A ‘Little Saigon’ district in Fields Corner? Village is conflicted

A back-and-forth over the designation of a cultural district in Fields Corner that would directly recognize the large Vietnamese community that has settled in the neighborhood remains a contentious debate, with the public divided between advocates and those who feel that the preferred district name, “Little Saigon,” fails to reflect the identities of other village residents.

A cultural district has that designation for five years, and, according to the state, it has “a concentration of cultural facilities, activities, and assets” and “is a walkable, compact area that is easily identifiable to visitors and residents and serves as a center of cultural, artistic, and economic activity.”

The Vietnamese Community of Massachusetts, which includes some 20 independent Vietnamese organizations, plans to submit an application after Thanksgiving to create the cultural district. This would be an overlay proposition, meaning that the Fields Corner name will remain as is, and that the cultural district’s boundaries may not align exactly with the village’s traditional border lines.

In 2010, about seven in ten of the city’s foreign-born Vietnamese residents lived in Dorchester, according to the US census. Proponents of the designation feel that the name “Little Saigon” reflects the roots and heritage of the Vietnamese who have chosen to make Dorchester, and Fields Corner specifically, their home over the years.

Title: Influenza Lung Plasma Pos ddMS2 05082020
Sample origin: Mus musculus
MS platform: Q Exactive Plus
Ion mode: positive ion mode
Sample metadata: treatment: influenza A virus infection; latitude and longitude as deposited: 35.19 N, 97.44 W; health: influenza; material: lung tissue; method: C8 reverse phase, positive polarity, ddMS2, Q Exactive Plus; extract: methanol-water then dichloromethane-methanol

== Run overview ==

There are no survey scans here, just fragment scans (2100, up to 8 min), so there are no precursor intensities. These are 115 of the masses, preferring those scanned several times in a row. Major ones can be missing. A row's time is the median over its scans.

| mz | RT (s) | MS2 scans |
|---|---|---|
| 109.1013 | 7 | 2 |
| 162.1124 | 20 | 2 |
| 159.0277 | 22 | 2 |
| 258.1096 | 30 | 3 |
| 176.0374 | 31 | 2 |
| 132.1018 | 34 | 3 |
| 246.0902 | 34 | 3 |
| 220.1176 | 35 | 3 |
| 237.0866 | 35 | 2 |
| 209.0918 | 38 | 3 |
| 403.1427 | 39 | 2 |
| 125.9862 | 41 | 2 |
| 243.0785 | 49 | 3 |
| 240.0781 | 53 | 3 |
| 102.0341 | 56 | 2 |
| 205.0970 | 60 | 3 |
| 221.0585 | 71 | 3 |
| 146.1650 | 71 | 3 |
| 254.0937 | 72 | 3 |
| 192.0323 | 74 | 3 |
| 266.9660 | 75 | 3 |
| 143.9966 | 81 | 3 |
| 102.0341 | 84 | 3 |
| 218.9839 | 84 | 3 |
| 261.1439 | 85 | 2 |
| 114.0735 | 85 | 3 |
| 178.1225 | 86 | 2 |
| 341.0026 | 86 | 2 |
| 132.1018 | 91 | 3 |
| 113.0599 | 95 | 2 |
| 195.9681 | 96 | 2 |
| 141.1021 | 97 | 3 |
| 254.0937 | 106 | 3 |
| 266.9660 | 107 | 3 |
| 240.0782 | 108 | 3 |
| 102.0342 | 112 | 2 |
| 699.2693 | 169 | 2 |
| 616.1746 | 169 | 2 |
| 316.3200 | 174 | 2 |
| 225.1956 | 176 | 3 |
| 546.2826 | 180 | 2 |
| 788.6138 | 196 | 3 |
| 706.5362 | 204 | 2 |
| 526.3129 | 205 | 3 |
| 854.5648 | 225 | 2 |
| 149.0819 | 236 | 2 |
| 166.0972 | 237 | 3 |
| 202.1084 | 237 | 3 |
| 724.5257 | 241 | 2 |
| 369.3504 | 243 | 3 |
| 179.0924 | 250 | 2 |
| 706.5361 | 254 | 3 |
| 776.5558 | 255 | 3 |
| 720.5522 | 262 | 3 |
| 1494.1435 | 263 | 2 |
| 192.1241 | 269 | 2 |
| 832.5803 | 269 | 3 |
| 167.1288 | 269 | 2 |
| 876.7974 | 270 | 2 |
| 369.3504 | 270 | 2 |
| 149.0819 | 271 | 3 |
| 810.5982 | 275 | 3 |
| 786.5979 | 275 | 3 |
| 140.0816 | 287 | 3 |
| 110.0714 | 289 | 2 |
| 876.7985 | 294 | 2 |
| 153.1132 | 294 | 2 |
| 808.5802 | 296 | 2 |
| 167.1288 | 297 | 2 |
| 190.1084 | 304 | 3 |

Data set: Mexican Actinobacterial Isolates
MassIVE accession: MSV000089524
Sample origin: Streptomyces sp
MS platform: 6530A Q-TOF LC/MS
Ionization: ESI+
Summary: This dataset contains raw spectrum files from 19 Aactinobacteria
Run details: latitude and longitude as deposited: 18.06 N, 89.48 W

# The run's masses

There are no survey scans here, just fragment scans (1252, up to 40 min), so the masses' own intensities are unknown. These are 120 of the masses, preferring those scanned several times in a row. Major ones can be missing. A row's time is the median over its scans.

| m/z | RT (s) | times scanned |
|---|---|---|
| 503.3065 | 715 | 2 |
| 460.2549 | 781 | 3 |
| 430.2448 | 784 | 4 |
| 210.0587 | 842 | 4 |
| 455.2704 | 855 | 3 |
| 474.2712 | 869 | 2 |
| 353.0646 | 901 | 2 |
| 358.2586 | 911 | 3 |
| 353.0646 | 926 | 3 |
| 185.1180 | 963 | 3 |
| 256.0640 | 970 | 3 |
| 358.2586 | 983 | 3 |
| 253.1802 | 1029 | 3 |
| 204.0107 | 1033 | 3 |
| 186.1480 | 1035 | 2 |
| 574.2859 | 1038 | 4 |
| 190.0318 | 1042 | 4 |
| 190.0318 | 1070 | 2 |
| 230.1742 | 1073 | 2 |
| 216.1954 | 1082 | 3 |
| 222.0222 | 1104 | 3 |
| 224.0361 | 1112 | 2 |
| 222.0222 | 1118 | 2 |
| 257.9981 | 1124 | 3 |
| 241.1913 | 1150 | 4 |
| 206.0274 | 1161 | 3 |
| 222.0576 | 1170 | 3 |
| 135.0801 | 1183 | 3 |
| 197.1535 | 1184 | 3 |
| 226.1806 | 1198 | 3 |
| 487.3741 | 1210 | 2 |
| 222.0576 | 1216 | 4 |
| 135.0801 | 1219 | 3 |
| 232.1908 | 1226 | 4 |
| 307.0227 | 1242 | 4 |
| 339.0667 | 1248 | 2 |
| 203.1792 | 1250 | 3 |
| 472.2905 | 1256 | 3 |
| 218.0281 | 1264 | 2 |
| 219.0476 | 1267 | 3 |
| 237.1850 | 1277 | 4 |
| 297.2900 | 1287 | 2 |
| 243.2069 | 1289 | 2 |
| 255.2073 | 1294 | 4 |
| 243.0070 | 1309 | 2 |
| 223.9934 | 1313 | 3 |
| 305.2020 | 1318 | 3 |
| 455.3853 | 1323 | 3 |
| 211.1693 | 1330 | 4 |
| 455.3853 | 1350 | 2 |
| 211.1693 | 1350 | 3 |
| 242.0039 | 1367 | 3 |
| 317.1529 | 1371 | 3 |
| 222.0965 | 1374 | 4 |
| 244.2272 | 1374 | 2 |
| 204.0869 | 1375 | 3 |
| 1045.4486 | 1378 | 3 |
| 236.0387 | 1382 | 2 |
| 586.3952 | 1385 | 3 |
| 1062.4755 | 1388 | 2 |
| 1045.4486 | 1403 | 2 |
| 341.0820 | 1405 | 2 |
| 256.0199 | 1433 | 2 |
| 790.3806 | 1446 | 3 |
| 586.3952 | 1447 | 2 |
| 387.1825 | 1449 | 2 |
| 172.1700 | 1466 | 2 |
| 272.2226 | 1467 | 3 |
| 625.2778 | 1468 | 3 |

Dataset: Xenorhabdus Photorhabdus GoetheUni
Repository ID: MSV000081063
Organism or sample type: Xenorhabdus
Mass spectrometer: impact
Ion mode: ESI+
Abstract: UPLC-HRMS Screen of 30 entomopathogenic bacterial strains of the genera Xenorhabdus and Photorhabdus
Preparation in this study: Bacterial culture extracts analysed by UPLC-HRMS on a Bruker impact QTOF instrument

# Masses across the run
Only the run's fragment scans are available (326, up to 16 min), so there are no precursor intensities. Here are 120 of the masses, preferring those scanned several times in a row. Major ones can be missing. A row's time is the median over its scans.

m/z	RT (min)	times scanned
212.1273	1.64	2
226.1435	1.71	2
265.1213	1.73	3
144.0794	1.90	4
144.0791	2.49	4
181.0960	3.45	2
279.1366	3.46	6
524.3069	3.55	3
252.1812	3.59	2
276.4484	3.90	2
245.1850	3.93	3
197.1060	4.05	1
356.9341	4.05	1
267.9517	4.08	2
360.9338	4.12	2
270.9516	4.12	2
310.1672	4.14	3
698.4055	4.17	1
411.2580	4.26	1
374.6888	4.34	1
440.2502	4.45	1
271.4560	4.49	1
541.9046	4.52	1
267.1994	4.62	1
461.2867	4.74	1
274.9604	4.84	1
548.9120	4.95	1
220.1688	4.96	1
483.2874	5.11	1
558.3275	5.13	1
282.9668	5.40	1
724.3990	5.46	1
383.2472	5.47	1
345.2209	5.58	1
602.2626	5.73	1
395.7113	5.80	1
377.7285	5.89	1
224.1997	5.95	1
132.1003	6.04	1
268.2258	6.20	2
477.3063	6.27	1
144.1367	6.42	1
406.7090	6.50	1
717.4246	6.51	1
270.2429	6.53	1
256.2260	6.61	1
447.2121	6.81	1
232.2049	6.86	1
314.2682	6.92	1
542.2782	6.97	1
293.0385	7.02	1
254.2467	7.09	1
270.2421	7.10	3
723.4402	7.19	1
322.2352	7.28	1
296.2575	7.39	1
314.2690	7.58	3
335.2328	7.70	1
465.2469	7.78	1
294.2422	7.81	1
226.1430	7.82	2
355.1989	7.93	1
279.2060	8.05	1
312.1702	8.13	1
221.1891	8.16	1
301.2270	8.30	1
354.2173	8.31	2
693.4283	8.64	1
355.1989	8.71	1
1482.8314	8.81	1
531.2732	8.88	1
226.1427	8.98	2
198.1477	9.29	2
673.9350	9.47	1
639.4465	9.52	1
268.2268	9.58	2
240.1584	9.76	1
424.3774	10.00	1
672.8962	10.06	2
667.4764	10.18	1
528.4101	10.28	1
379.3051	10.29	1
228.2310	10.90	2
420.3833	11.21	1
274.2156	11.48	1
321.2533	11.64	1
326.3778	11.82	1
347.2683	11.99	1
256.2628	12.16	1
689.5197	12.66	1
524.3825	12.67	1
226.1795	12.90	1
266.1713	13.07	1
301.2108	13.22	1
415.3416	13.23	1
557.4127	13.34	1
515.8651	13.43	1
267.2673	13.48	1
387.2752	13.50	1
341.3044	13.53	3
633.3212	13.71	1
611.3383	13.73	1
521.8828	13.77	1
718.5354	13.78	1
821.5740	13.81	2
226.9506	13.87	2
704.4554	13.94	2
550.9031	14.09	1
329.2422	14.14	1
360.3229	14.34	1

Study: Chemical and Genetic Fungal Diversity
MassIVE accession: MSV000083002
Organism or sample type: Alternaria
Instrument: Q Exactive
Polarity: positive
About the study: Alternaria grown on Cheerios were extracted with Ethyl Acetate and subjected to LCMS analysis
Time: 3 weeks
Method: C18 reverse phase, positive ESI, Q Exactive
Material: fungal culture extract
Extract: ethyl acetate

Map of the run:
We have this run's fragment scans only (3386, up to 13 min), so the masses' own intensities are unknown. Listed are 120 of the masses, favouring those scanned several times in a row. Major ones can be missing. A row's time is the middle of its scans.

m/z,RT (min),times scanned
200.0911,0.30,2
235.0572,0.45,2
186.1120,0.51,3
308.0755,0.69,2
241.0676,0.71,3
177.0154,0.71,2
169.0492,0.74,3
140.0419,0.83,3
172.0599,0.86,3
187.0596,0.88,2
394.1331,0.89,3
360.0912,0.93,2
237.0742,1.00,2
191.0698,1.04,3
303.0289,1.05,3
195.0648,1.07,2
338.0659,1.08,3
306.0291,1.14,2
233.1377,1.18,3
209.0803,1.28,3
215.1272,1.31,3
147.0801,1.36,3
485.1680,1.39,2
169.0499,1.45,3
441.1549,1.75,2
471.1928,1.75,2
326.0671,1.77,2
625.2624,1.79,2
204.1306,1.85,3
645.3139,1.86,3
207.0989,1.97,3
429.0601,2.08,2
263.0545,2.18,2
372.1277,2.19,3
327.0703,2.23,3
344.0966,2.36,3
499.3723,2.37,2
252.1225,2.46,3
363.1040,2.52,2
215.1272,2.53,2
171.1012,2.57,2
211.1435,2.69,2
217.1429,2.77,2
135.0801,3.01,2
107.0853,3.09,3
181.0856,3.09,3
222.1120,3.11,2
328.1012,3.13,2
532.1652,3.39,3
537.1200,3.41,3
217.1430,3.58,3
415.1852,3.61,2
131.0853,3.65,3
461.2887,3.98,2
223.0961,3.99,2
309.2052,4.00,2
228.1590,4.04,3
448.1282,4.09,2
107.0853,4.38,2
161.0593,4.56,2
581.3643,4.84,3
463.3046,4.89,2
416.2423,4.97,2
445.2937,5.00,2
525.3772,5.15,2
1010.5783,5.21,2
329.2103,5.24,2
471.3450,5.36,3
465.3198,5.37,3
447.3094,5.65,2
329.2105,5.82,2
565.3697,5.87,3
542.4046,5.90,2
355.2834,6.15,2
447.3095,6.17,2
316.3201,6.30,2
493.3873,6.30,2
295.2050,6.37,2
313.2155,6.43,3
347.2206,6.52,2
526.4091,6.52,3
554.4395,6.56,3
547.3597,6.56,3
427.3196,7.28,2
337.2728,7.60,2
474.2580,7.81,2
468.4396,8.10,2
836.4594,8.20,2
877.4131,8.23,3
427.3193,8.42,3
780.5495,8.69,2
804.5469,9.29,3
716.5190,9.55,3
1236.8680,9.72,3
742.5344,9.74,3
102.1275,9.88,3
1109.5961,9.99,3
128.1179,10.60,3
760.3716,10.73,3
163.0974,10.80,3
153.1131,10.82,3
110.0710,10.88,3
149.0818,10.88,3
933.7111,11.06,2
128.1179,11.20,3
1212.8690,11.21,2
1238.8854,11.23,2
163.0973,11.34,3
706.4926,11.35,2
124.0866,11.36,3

“I understand that some folks are not thrilled with that,” said member Annie Le, “but we want to preserve the culture and history of Vietnamese people who have come to Boston and Massachusetts.”

Saigon was the capital of US-backed South Vietnam until the name was formally changed to Ho Chi Minh City, a salute to the Vietnamese revolutionary, when the North took over the city at war’s end in 1975. Many Vietnamese and visitors, especially in the south, still refer to the city as Saigon.

Le, who used to work in City Councillor Michelle Wu’s office, said that her group has only participated in information sessions so far and has not submitted an official application. She presented to the Fields Corner Civic Association on behalf of the Vietnamese community group, and reaction at the session was mixed.

“It started a pretty good discussion about the inclusiveness and exclusiveness of the name,” said area resident Steve Sousa. “Generally, outside of the Vietnamese community, everybody else in Fields Corner has a great deal of difficulty with that name.”

Speaking of the presentation, Debbie Sousa mentioned how “disappointed” she was “that in an area that is so inclusive and diverse” there would be discussion about naming the cultural district “Little Saigon.”

While the Vietnamese population of Dorchester is greater than anywhere else in the state, it does not make up a majority in the possible cultural district, Debbie Sousa said. According to city planning data, Fields Corner makes up the bottom half of the ongoing Glovers Corner area, which is 43 percent Asian, 28 percent white, 22 percent African American, and 6 percent Hispanic or Latino.